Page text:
In addition to inconsistent methodologies, an analysis found that ratings agencies don't control for externalities as tightly as they should. For example, they use the same fixed scoring criteria for companies in different countries, despite the fact that they are subject to varying regulatory and disclosure regimes. As a result, American companies are at an immediate disadvantage to their European counterparts who are subject to more stringent disclosure requirements.
This is precisely the reason why Sustainalytics rates Germany's BMW as one of the best performers, in the 93rd percentile on its ESG rating, while placing Tesla in the 38th percentile. BMW, which made headlines for anti-competitive and illegal marketing practices, scored higher than an electric vehicle, energy storage, and solar panel manufacturing company whose core mission is to lower CO2 emissions.
In fact, Tesla also scored below another German company, Volkswagen, which has been embroiled in an emissions-control scandal for more than three years.
Yet this is precisely what occurs when publicly owned companies put ESG causes above the needs of their shareholders. And it's particularly galling for pension managers to do this with other people's money without first securing their approval. What's more, retail investors have no real power to push back — and may not even realize that companies use their resources in this way.
While deficiencies in the process don't render ESG investment meaningless, they do indicate that the agencies' influential findings must be viewed through a critical lens. It is imperative that investors understand what these ratings are: largely subjective and prone to serious methodological problems. They are not infallible, scientific measures of companies "doing good."
Given the widespread conflicts of interest, varying guidance, and opaque business practices inherent within the proxy advisory industry (the subject of ACCF's last report), it becomes clear that there are systematic failings within many unregulated parts of the financial services industry. Too much of the capital that Wall Street is deploying towards ESG investments is based on inconsistent, subjective, and faulty guidance raising serious questions about whether it is having the desired effect.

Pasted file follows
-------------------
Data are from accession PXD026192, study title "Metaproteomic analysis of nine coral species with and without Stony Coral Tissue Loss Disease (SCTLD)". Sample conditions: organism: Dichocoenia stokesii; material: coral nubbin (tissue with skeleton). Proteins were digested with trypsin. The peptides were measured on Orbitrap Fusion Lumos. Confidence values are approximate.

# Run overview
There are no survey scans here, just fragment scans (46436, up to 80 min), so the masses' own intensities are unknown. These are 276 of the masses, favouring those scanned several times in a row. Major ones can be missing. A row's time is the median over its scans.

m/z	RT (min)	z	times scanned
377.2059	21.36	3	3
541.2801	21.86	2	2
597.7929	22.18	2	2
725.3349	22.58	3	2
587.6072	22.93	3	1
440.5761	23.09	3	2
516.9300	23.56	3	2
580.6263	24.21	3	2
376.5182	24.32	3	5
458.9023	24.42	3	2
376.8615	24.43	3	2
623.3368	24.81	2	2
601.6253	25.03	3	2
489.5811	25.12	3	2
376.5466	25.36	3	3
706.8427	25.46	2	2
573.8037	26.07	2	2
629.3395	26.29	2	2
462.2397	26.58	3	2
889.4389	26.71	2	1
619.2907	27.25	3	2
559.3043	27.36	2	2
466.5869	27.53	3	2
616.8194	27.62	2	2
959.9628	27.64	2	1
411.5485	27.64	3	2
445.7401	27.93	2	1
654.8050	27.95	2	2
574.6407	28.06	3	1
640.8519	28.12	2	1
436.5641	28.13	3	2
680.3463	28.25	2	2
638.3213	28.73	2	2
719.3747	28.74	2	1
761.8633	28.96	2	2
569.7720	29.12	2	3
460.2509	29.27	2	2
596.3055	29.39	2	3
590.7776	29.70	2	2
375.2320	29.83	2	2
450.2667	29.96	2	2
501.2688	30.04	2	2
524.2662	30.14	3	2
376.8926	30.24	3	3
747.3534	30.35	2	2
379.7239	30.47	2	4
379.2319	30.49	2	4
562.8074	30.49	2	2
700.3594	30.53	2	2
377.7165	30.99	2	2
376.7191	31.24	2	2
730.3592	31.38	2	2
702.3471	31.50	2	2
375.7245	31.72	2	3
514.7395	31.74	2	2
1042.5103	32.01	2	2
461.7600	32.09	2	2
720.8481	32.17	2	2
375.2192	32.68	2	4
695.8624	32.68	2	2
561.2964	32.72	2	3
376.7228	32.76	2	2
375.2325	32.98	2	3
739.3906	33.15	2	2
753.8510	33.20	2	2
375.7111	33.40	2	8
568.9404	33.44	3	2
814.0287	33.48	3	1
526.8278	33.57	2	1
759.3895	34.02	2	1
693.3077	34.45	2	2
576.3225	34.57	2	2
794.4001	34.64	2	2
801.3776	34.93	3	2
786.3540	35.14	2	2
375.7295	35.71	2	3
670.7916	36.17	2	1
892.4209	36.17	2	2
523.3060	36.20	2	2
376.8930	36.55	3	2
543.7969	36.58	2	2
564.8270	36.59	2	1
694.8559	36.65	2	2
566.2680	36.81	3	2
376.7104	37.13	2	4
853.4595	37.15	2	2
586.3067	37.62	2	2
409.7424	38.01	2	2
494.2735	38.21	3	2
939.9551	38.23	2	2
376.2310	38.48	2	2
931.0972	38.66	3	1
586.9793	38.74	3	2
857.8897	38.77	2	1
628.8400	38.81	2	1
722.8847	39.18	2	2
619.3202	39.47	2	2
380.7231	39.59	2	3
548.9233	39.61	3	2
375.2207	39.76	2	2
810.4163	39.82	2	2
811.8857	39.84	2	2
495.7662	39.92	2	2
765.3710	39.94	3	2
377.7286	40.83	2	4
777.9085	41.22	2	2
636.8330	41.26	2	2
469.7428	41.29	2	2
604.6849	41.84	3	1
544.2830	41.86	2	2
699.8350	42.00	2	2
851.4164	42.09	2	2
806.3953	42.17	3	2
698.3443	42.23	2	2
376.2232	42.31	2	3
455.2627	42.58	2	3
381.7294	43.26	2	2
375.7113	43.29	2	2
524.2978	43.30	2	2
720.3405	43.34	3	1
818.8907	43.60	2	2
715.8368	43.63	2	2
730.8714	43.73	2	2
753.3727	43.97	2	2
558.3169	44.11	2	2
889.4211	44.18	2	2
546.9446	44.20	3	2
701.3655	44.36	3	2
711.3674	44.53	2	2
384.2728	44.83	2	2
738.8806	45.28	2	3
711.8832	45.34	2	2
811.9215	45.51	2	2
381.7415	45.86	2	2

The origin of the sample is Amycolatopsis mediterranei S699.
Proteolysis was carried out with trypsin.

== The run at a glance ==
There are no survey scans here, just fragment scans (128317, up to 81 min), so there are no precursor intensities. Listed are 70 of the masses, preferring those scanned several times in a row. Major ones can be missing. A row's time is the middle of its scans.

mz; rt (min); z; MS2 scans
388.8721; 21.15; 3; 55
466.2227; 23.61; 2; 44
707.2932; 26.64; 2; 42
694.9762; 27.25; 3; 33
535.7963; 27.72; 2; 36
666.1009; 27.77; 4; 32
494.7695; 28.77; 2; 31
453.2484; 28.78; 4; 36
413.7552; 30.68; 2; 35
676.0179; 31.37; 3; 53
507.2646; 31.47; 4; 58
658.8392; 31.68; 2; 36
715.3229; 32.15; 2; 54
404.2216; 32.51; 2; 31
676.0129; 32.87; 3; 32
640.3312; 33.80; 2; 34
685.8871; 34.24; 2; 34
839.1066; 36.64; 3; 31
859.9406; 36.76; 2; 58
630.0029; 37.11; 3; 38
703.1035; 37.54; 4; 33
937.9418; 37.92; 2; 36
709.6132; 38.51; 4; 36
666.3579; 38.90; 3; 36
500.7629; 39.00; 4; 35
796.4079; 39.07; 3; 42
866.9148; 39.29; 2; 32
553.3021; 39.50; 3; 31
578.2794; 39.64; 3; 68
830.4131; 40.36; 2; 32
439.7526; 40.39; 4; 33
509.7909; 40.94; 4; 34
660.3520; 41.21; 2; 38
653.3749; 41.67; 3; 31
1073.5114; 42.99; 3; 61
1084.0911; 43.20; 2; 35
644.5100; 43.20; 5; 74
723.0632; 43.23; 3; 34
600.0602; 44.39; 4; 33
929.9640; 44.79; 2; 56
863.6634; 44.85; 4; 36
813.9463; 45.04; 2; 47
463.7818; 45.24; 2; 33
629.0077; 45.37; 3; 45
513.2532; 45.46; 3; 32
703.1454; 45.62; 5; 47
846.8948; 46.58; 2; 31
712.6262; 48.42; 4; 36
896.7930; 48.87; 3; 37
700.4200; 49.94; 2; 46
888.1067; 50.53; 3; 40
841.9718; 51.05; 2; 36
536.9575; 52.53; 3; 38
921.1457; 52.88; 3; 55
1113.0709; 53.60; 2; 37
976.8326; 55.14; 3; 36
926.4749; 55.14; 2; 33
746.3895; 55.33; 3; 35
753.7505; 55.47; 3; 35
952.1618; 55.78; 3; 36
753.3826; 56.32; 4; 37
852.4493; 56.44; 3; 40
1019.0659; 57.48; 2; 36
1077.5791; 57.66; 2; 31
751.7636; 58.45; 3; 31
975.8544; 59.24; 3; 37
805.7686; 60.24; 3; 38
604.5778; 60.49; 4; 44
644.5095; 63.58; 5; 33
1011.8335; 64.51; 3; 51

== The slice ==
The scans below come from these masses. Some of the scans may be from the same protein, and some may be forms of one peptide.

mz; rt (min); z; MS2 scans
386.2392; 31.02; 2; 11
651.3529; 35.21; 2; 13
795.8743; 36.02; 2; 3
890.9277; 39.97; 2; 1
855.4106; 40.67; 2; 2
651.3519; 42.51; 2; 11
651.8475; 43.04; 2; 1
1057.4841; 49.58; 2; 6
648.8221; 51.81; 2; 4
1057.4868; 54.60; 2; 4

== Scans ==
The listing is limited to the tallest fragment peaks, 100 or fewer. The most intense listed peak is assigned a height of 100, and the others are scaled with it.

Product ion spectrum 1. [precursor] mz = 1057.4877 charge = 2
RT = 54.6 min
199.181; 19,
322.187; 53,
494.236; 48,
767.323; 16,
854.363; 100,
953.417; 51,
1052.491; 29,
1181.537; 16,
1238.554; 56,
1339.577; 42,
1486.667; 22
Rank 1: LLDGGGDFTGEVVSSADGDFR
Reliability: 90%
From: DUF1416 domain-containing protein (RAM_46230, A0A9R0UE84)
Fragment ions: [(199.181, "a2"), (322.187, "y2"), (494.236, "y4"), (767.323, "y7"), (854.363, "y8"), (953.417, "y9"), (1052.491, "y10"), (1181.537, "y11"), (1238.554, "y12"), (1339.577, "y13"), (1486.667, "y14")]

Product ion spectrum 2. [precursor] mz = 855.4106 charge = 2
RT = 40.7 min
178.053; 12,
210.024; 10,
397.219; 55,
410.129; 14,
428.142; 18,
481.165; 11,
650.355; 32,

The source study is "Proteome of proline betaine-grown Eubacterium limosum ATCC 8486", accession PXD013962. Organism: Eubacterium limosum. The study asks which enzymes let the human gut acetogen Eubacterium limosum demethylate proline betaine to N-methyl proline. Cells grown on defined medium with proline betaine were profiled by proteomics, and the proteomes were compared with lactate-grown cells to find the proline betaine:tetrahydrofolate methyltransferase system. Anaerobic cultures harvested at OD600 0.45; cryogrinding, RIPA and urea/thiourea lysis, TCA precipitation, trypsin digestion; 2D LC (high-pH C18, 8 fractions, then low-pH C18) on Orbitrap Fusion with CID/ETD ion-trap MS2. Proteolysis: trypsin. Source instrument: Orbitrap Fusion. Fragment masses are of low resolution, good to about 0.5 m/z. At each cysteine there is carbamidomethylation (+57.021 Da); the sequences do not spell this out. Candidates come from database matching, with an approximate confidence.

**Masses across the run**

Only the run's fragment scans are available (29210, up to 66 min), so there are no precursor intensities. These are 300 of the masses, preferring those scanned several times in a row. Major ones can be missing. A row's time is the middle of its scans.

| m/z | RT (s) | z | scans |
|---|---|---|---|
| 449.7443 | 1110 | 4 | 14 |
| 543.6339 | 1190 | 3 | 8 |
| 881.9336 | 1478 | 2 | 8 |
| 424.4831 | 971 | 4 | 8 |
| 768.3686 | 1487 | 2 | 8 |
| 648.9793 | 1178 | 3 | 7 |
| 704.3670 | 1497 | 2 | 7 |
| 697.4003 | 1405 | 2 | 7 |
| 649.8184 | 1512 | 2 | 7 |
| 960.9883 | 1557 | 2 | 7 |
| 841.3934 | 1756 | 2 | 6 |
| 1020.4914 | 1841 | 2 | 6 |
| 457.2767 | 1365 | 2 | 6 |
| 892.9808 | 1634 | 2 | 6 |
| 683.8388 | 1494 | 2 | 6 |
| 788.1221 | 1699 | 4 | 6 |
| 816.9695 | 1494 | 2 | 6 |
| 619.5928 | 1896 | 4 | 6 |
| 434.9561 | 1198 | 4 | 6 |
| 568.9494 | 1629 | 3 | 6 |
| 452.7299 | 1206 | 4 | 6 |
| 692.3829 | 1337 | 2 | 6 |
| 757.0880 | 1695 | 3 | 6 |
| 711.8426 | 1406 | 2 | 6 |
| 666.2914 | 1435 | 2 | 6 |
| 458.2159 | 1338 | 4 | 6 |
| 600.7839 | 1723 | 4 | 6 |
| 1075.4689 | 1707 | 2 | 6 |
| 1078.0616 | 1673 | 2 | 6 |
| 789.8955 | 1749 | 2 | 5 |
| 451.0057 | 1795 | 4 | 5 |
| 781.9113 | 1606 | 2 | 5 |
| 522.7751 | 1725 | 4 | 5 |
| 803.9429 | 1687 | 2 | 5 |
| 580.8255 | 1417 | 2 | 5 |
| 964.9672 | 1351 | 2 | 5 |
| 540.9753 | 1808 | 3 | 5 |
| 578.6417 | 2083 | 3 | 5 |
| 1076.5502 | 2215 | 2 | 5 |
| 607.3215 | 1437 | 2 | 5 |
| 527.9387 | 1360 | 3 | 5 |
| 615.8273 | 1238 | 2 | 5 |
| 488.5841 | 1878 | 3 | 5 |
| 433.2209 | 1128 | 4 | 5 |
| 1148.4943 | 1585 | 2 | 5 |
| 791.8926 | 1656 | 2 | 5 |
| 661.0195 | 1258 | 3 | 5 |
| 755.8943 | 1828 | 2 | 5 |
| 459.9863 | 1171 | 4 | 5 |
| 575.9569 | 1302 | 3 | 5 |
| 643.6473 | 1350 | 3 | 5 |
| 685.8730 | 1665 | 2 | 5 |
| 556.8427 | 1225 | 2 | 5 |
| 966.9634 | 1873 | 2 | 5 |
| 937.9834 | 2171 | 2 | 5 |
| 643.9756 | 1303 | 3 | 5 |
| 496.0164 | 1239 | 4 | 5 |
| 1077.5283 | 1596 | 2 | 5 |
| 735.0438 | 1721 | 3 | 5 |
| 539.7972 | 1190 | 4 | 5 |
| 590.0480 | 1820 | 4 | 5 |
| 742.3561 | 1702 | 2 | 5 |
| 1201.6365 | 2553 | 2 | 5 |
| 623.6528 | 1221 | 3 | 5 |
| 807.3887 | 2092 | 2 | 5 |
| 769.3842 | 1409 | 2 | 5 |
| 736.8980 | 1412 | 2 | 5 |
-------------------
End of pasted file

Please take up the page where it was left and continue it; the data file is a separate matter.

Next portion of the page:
Greater oversight and reform of the ratings system must be seriously considered. Universal standards for ratings should be required in order to provide a level and transparent playing field for companies and investors alike. And agencies need to disclose how they reach their decisions, and their success rate in actually protecting investors from large-scale risks.
All investors need consistent and reliable guidance. A meaningful reform of the ESG rating agencies system would provide an important step toward ensuring they receive it.
Using ESG causes to chase publicity is a shameful abuse of someone else's money. A hedge-fund manager's effort to win plaudits at retirees' expense is just another example of arrogant Wall Street millionaires taking advantage of Main Street.
Fighting human trafficking, minimizing environmental impact, and so forth are all good causes. Our world is better off for the people who engage in them. But that engagement is better left in the hands of think tanks, governments, nonprofits, churches. Corporate America's job is to create value for its shareholders. If that value is set aside, those organizations will have fewer resources to carry out their mission.